Social isolation: The COVID-19 pandemic's hidden health risk for older adults, and how to manage it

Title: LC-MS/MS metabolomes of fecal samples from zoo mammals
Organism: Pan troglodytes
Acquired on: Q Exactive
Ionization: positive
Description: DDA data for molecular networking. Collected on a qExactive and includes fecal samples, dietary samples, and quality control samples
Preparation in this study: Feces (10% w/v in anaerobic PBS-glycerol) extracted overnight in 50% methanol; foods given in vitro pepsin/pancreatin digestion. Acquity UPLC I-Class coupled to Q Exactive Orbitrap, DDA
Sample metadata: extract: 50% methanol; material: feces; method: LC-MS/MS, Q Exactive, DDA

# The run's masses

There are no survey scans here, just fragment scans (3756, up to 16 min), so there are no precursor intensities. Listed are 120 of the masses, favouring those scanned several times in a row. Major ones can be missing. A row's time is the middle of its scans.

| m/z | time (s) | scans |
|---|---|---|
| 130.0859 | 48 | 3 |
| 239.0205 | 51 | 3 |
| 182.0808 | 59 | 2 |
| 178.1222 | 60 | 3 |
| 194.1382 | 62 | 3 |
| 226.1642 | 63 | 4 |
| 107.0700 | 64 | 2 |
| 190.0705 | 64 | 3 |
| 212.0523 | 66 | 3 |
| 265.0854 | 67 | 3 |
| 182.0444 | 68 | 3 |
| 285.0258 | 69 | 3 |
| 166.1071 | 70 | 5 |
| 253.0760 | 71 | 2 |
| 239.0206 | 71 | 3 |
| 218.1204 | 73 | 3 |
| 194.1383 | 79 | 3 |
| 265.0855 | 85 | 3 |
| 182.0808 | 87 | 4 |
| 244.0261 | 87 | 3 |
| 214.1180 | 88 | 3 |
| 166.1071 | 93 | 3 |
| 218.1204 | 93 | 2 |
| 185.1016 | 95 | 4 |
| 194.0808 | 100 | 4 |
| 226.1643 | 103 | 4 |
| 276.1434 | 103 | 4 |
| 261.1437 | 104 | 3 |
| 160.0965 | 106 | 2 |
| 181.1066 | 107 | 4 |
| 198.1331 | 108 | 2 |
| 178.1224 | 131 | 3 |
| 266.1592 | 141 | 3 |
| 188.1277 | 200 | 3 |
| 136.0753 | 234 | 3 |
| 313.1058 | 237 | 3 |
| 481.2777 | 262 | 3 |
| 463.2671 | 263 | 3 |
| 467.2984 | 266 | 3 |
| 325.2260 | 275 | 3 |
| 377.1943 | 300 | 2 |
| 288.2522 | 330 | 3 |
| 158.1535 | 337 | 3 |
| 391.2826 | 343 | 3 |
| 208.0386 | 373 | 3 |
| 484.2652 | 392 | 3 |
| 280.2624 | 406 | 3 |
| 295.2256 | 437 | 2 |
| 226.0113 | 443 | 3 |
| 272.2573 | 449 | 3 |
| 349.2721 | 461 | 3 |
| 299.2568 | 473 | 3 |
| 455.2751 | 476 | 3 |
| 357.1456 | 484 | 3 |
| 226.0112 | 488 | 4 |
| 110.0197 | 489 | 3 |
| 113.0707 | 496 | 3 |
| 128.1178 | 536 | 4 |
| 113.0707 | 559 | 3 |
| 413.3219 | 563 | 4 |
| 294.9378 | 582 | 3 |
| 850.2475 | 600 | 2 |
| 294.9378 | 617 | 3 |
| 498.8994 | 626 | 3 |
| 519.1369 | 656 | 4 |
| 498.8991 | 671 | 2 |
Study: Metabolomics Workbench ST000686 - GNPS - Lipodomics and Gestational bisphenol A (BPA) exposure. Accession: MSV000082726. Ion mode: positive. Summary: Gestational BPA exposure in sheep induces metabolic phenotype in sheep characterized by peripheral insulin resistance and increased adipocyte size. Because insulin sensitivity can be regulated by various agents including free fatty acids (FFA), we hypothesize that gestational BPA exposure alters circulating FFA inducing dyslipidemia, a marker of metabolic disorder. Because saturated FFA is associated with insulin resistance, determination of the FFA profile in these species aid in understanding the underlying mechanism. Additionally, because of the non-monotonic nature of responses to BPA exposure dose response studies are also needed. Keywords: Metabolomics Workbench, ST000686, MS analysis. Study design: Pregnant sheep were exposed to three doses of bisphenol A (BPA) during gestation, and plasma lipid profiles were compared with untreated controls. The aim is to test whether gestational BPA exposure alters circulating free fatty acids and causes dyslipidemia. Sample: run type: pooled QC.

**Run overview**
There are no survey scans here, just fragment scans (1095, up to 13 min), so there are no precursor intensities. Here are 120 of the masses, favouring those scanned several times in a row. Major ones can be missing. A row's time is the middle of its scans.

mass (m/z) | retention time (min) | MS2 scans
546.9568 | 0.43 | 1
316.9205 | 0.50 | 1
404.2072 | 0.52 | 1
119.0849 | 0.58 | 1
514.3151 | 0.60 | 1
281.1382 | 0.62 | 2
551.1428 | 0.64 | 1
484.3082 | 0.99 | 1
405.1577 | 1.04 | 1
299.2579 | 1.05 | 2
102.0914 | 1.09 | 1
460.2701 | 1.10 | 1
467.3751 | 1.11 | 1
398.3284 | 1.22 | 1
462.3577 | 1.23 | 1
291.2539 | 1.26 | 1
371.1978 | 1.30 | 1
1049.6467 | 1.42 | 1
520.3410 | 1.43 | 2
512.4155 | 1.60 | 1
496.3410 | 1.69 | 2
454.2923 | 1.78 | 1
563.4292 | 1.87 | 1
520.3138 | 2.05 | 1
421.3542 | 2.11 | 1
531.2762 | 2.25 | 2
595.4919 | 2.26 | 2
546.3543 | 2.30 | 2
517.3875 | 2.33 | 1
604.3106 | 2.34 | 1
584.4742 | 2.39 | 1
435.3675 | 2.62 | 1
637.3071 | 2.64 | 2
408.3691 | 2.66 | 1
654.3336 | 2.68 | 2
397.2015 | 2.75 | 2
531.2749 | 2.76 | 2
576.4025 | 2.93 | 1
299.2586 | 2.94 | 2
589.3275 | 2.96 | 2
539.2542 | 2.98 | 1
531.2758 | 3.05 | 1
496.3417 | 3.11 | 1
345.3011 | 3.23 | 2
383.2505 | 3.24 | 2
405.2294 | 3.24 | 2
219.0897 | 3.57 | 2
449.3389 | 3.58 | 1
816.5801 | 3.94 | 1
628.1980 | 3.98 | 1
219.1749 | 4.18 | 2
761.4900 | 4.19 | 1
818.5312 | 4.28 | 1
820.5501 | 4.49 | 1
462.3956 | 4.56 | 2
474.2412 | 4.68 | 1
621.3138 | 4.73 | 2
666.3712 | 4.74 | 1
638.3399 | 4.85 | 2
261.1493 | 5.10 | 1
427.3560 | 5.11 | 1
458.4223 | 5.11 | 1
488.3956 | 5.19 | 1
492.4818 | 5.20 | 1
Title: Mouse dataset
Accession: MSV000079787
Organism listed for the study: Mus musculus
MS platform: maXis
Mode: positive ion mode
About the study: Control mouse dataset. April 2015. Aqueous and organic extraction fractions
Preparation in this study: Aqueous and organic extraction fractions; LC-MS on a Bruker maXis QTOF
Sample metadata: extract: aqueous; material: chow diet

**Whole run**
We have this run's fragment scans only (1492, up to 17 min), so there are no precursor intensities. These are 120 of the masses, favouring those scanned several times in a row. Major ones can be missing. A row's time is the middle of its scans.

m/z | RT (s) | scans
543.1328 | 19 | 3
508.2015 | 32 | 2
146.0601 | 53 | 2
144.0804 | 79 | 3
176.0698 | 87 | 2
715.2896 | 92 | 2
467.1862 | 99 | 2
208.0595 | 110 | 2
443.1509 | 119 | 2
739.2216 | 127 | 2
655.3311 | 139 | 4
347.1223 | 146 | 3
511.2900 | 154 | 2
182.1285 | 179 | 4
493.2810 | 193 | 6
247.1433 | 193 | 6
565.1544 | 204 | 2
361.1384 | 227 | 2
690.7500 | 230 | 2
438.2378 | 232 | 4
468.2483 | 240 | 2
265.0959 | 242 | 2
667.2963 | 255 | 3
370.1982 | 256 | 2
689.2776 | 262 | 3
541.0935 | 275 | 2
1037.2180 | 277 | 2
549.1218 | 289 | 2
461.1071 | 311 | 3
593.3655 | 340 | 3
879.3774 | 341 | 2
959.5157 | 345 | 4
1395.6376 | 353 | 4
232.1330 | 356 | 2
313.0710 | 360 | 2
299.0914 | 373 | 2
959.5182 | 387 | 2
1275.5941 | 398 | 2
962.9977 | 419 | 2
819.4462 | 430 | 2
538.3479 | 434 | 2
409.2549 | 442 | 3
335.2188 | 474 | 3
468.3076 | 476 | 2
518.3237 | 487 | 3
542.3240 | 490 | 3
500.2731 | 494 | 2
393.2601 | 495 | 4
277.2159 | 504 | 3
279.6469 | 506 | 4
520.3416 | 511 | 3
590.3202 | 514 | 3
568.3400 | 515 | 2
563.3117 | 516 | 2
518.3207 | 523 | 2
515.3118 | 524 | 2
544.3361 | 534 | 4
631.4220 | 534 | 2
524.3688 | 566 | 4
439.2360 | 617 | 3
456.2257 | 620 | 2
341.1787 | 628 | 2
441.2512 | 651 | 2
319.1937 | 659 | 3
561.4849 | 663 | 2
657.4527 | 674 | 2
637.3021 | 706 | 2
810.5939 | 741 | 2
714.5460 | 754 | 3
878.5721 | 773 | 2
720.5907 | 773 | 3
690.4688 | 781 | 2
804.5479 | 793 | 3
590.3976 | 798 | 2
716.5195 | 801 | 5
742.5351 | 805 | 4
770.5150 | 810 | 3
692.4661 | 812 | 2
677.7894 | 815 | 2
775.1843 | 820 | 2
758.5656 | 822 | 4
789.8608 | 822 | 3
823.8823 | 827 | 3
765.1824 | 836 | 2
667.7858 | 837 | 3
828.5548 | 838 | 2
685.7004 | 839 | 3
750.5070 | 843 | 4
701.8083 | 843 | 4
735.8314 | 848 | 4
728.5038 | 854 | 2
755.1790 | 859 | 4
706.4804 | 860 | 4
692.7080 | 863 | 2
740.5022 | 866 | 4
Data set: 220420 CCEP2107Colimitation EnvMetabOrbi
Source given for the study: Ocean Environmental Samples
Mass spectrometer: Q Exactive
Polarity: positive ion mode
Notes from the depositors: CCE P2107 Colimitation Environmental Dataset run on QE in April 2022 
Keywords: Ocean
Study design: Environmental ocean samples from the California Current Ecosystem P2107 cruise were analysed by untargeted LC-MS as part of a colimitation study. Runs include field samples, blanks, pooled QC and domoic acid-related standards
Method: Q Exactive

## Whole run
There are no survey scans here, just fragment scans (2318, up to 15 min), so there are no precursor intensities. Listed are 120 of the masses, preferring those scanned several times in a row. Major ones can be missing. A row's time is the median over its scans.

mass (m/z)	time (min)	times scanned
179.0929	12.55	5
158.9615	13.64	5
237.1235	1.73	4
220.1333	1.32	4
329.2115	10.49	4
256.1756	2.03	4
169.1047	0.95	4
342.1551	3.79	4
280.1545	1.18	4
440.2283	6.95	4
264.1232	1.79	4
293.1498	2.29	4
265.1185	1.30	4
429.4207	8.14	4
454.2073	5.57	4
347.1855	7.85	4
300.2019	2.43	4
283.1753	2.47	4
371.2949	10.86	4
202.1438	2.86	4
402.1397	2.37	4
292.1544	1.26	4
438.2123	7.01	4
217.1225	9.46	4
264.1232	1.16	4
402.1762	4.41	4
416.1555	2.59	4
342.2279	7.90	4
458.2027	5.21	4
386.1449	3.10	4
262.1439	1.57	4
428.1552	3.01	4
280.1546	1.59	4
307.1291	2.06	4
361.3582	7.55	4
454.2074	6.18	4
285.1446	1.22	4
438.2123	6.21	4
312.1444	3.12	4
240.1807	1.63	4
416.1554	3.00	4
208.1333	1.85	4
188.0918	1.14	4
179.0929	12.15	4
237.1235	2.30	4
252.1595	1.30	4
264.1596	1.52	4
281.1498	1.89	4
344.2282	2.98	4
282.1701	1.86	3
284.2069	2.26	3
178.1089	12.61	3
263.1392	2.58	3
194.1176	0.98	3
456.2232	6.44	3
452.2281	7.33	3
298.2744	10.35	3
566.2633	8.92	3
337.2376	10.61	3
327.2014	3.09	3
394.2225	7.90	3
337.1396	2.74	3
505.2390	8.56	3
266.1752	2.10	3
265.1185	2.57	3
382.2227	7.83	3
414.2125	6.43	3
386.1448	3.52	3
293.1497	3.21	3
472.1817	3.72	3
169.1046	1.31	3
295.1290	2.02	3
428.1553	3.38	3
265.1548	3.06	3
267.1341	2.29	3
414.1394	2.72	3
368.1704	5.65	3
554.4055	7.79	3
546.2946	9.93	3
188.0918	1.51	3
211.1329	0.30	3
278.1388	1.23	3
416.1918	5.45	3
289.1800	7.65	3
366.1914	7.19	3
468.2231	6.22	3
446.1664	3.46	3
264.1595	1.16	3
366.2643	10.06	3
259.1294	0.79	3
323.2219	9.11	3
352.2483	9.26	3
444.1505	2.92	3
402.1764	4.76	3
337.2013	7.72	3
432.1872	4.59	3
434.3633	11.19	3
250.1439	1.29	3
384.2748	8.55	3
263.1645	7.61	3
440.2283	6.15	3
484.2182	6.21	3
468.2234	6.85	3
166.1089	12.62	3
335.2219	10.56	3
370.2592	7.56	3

As coronavirus cases rise again, it can be hard for older adults to see any end to the need for social isolation and the loneliness that can come with it. For months now, they have been following public health advice to reduce their risk of exposure by staying home, knowing an infection can have life-threatening complications. But sheltering at home has also meant staying distant from family, friends and the places that kept them active and engaged. Inadvertently, the COVID-19 safety guidelines to self-isolate have created new health risks by leaving many older adults even more socially isolated and inactive than before. As co-directors of the Texas A&M Center for Population Health and Aging, we have been examining social connectedness in old age and the detrimental effects of social isolation and loneliness on physical and mental health. How social isolation can harm human health Without exercise, muscles can weaken, leaving older adults more prone to falling. What can older adults do?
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